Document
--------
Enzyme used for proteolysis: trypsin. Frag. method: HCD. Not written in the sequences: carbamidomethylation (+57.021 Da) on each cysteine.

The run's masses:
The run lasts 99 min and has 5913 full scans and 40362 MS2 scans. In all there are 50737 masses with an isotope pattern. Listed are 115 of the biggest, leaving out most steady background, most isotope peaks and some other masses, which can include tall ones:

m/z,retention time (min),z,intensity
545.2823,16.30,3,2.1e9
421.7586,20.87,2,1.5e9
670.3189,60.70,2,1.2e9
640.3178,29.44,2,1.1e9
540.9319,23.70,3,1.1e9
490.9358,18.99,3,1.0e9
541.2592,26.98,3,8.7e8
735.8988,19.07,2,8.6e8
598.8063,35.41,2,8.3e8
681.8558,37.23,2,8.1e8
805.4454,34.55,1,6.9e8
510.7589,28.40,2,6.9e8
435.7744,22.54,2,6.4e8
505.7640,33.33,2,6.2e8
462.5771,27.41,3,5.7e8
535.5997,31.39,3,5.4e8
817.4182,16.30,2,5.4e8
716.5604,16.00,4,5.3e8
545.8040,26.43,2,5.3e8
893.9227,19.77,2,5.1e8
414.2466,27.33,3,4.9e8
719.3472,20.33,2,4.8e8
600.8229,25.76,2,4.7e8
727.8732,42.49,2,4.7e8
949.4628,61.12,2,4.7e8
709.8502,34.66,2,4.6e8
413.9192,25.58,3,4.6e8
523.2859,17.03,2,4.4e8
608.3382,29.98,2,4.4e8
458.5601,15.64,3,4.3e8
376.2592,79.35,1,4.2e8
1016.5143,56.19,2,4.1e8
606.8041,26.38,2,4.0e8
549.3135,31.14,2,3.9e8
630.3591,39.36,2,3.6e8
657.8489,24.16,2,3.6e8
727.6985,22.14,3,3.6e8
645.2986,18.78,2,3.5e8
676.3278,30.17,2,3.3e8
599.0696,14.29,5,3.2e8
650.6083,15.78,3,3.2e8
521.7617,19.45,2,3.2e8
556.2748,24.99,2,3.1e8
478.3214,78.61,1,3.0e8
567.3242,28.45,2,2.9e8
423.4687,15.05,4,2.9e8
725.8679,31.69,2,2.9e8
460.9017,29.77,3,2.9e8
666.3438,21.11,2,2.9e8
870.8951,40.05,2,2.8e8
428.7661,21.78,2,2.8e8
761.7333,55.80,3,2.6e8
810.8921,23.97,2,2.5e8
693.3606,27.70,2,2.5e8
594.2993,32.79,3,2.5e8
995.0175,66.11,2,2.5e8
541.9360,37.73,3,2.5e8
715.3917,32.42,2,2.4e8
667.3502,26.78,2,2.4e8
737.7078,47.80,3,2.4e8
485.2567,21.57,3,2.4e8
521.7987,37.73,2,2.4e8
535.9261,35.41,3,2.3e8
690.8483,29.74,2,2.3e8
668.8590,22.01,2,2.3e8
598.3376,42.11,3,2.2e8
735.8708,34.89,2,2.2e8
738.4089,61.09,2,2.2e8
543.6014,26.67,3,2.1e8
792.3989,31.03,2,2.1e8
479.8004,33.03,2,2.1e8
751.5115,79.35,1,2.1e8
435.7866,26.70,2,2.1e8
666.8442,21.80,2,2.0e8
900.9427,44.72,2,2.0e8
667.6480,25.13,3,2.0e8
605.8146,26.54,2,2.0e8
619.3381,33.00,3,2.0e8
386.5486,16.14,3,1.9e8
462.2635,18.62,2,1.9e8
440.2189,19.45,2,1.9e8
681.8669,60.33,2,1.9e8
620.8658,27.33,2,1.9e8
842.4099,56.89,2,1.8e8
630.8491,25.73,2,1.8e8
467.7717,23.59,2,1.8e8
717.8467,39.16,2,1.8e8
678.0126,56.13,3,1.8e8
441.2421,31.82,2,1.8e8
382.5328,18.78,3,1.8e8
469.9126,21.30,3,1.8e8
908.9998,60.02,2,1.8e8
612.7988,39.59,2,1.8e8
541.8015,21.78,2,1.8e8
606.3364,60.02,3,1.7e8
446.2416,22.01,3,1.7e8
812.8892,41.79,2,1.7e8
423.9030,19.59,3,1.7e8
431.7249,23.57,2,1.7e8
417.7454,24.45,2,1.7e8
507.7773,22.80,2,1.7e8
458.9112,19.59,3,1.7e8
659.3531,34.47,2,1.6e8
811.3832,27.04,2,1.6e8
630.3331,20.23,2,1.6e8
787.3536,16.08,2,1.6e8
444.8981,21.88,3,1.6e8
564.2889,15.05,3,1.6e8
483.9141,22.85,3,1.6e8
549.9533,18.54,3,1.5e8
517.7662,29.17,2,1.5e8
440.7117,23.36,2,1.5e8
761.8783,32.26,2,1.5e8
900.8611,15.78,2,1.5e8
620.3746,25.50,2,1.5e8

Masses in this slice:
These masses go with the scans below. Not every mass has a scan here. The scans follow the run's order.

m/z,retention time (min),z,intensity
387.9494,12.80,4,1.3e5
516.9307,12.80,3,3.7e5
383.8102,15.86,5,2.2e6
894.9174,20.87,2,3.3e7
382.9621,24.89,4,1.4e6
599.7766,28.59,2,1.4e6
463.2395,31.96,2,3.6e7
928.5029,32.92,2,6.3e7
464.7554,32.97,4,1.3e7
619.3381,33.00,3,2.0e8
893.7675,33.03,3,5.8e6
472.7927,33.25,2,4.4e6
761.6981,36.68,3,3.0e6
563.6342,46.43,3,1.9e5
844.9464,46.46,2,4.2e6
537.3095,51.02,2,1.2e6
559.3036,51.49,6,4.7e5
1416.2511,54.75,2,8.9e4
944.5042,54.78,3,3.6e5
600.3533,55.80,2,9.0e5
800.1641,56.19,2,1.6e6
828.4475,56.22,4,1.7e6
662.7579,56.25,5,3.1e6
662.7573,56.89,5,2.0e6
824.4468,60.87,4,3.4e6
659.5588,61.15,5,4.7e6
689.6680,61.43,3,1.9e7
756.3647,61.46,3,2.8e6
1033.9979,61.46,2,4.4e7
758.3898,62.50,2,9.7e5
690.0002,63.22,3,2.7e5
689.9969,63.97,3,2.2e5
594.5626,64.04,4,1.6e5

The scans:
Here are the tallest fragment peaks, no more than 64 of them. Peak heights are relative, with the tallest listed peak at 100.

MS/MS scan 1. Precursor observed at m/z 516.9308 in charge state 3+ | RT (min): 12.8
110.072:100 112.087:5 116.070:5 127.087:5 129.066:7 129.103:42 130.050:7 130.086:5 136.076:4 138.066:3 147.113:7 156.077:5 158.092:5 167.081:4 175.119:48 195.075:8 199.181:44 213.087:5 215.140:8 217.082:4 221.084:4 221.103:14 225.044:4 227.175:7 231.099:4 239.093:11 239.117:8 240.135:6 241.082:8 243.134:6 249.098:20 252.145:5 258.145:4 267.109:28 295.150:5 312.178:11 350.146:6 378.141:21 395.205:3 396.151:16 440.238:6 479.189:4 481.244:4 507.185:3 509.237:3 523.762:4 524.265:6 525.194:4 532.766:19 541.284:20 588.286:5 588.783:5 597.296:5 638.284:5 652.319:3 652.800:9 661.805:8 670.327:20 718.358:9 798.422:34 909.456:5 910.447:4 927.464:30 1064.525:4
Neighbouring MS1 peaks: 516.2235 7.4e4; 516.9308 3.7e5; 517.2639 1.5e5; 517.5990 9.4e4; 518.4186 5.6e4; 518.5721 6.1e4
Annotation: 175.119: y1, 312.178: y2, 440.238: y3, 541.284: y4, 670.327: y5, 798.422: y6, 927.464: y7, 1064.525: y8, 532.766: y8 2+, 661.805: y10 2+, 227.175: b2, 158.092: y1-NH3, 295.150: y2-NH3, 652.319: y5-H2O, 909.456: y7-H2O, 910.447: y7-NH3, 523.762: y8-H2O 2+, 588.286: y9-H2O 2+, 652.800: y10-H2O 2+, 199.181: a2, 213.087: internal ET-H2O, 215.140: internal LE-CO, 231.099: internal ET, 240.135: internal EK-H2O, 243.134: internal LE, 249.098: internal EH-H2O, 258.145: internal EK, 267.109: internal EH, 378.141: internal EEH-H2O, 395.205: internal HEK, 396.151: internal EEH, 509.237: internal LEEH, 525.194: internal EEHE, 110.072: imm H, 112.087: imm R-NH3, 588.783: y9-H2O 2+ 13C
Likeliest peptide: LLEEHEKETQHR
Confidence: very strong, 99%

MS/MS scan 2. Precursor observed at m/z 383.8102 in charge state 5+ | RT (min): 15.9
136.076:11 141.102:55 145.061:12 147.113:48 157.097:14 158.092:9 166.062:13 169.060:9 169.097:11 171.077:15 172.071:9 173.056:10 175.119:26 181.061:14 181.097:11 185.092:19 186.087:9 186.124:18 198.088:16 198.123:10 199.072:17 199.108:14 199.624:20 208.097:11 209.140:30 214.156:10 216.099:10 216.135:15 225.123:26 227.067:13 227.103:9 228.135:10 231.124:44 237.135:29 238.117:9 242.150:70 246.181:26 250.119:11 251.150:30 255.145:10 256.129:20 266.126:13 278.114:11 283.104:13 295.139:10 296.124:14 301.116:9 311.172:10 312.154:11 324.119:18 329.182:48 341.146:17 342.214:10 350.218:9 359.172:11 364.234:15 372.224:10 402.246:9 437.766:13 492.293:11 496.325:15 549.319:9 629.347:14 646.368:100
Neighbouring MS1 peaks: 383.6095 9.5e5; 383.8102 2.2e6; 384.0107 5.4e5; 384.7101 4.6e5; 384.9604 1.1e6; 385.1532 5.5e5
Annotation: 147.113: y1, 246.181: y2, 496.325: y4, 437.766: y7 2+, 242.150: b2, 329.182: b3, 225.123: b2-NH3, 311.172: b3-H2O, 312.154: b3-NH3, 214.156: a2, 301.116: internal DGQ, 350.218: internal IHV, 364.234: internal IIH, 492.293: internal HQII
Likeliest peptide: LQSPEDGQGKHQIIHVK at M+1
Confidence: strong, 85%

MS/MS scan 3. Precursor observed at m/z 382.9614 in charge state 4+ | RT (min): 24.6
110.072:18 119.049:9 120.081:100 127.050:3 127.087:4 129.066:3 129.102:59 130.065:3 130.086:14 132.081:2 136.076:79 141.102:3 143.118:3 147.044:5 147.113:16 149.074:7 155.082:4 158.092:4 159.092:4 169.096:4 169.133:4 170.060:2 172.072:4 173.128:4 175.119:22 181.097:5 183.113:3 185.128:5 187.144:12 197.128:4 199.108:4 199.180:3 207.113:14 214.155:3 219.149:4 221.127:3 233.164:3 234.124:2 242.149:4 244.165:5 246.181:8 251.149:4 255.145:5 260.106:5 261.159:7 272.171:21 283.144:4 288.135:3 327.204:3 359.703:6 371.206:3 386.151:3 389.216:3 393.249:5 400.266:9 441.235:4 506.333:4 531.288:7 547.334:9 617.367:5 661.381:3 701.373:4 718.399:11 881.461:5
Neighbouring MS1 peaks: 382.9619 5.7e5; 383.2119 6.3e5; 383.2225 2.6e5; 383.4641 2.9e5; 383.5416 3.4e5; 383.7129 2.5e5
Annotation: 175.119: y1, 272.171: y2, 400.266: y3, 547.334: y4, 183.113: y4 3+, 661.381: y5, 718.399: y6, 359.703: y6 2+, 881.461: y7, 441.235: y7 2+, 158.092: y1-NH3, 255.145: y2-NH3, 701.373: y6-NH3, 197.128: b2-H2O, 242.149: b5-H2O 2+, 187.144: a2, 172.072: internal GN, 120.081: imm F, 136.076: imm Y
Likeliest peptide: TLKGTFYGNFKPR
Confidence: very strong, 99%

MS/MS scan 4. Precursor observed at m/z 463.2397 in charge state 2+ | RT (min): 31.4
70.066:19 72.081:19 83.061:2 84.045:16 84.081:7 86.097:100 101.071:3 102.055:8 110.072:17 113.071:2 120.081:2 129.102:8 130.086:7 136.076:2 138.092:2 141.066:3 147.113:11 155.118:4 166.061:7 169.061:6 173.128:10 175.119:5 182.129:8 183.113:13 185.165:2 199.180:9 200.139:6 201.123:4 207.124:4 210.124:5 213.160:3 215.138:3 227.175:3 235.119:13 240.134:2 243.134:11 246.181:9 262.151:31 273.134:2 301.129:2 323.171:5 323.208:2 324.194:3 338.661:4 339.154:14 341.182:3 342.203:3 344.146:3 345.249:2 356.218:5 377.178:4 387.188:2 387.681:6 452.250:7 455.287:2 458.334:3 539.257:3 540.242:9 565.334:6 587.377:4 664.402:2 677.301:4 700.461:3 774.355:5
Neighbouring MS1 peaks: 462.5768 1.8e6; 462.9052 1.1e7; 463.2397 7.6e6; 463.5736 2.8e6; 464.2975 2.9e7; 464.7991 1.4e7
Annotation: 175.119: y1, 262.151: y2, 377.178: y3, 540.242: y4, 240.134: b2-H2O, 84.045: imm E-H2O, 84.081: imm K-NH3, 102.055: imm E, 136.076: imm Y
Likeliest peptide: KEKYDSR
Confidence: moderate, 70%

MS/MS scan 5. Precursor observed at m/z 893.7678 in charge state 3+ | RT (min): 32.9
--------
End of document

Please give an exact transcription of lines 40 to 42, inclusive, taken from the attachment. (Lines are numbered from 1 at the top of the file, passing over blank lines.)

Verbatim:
657.8489,24.16,2,3.6e8
727.6985,22.14,3,3.6e8
645.2986,18.78,2,3.5e8